A poem as lovely as a tree


Tree Council board member, Mark Lockhart standing up for this Avondale treasure

Opinion: Cynthia Crosse

TREES

I think that I shall never see

A poem lovely as a tree.

A tree whose hungry mouth is prest

Against the earth’s sweet flowing breast

A tree that looks at God all day,

And lifts her leafy arms to pray

A tree that may in Summer wear

A nest of robins in her hair

Upon whose bosom snow has lain

Who intimately lives with rain.

Poems are made by fools like me,

But only God can make a tree.

Written by American, Joyce Kilmer, this beautiful poem, Trees, was made famous by the magnificent bass-baritone Paul Robeson and the lyrics were, ironically, carved on a piece of wood that stood on my mother’s mantel piece when I was young.

Along with climbing in trees and laying safely hidden in their branches as a child, I have come to think of trees not as incidentals but … as family! This is where most rationalists will turn the page, I know, but I think it is only fair to out myself as a tree-hugger from the get go.

But is this sentiment such a stretch?

New Zealand passed its first Rights of Nature law in 2017 giving the Whanganui river legal rights. Around the world, indigenous peoples are fighting for nature to be given rights of self-hood - to restoration, regeneration, and respect.

Trees are, in case it needs saying, vital to our environment as our recent climate emergencies have only highlighted. We need them for shade, to regulate the temperature, to retain water, to provide the cover required for other plant species to grow, and for food and nesting for our birds and wildlife. Oh, and let’s not forget, we need them for air to breathe!

To me, it seems incredible we need to argue the value of trees in this current climate. Opinions have differed about the legitimacy or otherwise of felling the introduced species on Mt Albert, but those under threat closer to home at Canal Road are, without exception. mature native species.

Prior to lockdown, as rumour had it, the Avondale property was sold to a developer conditional on the trees on the property being felled. The site comprises four sections and is home to 46 mature native trees, many planted a century ago yet only one of them, a pohutukawa, is listed in Auckland Council’s schedule of notable trees. The site forms part of the Whau Wildlink, a green stepping-stone for birds and wildlife to connect islands in the Hauraki Gulf with the Waitakere Ranges. As such, the property is featured in a guided walk pamphlet of Avondale’s historical and natural points of interest, which was funded by the Local Board. The Tree Council, Forest & Bird and thousands of locals have all indicated their support for the trees to be retained.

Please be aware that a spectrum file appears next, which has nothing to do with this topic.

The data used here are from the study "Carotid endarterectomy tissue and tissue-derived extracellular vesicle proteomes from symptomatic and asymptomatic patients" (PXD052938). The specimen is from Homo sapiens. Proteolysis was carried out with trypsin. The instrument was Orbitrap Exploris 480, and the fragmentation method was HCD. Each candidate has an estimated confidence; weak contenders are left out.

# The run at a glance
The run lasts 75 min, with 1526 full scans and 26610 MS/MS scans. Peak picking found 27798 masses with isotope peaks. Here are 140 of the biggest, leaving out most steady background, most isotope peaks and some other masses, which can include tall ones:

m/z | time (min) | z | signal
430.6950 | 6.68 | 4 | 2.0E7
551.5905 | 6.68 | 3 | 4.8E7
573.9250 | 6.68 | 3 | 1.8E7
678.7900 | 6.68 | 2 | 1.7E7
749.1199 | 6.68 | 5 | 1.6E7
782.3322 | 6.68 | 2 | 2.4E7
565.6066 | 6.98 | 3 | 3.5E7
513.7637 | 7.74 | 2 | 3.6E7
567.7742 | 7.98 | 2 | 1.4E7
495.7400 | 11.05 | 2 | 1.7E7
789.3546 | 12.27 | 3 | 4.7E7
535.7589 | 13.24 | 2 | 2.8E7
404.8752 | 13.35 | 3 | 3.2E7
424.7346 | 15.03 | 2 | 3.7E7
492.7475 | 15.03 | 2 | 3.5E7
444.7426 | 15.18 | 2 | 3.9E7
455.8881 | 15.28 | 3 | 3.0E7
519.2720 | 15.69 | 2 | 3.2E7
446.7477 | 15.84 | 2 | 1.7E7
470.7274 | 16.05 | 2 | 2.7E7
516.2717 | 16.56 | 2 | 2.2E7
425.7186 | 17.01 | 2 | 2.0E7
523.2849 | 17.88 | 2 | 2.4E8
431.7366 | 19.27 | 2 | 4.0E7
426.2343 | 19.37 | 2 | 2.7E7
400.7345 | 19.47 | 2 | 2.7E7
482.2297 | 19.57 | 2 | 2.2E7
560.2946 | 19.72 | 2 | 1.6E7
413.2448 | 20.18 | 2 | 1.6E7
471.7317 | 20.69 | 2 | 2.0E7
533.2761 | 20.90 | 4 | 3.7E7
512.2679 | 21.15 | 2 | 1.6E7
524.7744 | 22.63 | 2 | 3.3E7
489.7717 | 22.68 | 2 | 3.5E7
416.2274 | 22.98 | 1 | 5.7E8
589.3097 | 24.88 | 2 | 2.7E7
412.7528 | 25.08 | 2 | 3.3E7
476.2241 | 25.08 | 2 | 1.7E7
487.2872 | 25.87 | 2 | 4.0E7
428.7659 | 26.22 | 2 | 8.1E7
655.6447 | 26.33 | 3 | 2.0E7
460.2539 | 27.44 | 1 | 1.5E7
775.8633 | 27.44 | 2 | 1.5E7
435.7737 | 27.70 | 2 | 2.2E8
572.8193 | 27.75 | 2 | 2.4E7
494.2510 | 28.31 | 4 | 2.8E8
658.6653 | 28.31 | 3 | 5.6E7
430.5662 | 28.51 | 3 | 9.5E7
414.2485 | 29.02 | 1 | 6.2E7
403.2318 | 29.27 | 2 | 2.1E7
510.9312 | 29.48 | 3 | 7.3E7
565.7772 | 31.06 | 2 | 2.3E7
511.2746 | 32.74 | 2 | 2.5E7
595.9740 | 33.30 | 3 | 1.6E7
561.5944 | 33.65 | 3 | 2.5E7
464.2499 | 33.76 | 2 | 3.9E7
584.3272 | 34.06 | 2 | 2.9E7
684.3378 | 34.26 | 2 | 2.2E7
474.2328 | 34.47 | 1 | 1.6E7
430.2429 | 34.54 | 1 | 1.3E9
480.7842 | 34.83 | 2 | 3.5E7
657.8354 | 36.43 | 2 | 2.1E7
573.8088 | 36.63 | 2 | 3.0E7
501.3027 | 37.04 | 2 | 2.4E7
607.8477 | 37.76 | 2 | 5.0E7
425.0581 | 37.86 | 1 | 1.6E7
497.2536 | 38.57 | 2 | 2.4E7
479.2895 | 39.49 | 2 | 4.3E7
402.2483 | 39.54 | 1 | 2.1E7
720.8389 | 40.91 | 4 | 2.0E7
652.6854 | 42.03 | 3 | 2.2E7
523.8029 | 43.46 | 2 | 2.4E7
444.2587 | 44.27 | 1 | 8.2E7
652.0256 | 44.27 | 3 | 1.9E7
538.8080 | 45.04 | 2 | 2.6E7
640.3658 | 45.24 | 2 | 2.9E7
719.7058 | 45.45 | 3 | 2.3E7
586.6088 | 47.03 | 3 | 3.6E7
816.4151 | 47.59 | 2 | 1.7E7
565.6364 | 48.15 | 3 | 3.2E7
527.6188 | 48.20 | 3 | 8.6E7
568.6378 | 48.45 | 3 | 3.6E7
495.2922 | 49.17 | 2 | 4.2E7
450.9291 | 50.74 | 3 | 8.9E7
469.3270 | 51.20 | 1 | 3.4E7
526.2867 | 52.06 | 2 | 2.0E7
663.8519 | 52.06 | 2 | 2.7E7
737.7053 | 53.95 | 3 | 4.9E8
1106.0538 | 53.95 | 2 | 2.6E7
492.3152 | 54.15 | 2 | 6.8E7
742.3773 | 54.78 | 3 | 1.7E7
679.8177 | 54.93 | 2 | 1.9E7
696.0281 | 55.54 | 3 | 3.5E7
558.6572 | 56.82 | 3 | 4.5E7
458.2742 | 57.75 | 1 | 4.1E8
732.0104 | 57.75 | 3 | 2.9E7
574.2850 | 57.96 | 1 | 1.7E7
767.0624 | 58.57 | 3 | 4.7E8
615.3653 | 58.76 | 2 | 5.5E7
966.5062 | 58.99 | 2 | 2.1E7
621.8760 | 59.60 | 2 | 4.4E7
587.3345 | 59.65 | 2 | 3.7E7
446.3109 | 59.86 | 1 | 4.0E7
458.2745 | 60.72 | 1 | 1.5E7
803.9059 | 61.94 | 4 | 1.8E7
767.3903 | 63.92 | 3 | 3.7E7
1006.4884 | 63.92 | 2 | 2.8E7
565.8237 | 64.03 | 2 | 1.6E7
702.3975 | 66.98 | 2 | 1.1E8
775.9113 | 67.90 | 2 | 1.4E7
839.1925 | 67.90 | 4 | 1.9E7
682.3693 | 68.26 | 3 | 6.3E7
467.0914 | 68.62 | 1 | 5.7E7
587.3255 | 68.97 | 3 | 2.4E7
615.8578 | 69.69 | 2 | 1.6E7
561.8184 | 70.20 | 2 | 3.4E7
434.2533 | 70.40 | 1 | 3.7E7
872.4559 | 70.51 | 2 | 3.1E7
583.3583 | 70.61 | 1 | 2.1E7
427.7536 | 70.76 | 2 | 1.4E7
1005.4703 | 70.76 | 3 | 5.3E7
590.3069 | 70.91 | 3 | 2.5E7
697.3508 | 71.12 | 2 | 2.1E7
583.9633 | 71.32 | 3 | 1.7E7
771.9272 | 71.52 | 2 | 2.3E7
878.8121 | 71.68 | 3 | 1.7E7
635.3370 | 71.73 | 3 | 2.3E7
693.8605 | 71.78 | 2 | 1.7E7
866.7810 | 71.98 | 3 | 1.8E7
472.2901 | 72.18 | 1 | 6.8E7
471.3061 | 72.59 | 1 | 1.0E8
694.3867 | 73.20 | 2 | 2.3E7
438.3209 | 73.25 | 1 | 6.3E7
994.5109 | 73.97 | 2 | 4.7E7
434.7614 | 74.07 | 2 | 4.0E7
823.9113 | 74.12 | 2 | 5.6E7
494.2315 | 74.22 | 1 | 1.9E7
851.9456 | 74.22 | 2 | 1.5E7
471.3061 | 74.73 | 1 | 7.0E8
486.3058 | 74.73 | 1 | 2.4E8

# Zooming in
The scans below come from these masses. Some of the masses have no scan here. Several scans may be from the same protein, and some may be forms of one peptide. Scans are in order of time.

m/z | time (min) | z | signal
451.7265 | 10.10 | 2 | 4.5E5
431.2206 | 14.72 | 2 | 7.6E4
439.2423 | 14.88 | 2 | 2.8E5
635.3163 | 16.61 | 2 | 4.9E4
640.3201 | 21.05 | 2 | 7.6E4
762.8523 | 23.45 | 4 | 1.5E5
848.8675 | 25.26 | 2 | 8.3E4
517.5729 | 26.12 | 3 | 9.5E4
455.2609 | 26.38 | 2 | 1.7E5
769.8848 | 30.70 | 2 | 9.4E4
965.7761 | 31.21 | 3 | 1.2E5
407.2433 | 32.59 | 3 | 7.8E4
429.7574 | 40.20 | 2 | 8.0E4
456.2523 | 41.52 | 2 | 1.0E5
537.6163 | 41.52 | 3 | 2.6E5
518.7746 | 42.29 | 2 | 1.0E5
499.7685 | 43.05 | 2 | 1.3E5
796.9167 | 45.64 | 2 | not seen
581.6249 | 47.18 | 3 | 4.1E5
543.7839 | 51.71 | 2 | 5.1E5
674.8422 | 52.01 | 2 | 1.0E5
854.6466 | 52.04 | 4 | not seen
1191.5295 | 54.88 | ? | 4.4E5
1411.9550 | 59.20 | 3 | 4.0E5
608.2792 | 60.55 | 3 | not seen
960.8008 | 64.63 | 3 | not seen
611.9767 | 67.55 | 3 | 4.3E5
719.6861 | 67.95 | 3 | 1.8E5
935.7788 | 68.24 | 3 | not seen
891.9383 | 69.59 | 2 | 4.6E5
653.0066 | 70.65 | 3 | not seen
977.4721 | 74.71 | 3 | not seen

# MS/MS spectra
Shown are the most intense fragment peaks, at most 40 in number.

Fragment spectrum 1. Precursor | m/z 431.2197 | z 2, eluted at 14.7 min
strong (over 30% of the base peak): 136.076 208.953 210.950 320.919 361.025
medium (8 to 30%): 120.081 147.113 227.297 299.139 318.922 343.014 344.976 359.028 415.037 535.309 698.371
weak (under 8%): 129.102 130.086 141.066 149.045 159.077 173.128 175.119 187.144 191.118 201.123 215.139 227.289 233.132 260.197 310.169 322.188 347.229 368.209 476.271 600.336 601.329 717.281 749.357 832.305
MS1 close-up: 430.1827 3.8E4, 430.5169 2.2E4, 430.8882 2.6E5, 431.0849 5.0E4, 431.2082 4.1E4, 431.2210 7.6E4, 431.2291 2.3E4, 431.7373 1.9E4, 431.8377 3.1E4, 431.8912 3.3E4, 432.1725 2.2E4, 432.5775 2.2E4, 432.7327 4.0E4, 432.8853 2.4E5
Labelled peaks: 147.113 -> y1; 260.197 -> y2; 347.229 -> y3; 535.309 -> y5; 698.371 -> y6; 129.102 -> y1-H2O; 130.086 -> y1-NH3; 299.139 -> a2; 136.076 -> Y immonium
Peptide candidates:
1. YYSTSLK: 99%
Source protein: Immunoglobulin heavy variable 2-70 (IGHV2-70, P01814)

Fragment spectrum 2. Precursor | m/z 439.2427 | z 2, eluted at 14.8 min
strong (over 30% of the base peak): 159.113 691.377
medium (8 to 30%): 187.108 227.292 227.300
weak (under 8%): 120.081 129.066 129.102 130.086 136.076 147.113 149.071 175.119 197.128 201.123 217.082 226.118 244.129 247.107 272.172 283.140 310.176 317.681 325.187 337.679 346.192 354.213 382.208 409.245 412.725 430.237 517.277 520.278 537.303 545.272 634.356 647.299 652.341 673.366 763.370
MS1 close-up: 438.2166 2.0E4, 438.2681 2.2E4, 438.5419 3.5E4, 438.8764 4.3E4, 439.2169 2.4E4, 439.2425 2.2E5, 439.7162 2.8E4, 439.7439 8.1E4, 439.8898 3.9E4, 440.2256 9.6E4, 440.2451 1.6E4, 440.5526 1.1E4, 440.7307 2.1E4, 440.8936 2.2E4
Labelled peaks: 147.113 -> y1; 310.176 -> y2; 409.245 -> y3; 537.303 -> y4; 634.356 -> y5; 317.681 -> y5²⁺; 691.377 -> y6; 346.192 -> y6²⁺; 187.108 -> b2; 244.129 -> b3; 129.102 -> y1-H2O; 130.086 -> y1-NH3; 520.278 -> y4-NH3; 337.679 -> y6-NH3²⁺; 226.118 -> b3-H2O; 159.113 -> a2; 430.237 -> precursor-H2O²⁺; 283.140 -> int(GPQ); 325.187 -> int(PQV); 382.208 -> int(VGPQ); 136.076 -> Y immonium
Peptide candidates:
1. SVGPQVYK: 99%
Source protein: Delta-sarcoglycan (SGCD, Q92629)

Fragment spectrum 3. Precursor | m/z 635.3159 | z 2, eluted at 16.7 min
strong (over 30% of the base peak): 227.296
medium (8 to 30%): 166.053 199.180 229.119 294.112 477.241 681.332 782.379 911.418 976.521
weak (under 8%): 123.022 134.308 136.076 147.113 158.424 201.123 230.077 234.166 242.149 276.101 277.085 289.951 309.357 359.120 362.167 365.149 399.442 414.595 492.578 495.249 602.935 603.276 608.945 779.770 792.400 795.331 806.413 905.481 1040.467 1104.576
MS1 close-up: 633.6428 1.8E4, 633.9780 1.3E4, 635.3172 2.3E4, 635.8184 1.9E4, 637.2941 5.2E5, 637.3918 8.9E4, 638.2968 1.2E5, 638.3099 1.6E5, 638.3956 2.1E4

The Whau Local Board had been approached to consider purchase of the property as far back as 2017, but Council declined to purchase the land, believing the nearby Canal Reserve to fulfil the community’s needs for open space in this locale. We can only hope we don’t exit Level 4 to the sound of chainsaws!

Canopy Cover

A goal of Auckland Council’s Urban Ngahere (Forest) Strategy is to support an average of 30% canopy cover across the city. In 2013, the total canopy cover in the Whau was just over 30%, however, 20% of it is on private land. Trees on private property are able to be nominated for protection however, The Tree Council warns, it’s a difficult process and such requests slip to the bottom of the priority pile for Council assessors. Changes to the Resource Management Act in 2009 reduced protection of native trees that were previously secured by Council when over six metres tall. Just seven years later, some 12,879 trees had been cut down in Auckland’s Waitematā board area.


In an area such as Avondale, zoned for intensive development and with no protection of trees on private land, our canopy cover risks being drastically reduced as intensification proceeds. More must be done by Council and by us, as citizens of this planet, to ensure these taonga remain for future generations. As the Tree Council’s Mark Lockhart points out, not only should mature trees be protected, but mid-life trees that are the aged trees of the future. It would be a travesty for us to hand our children a childhood with no trees in which to play!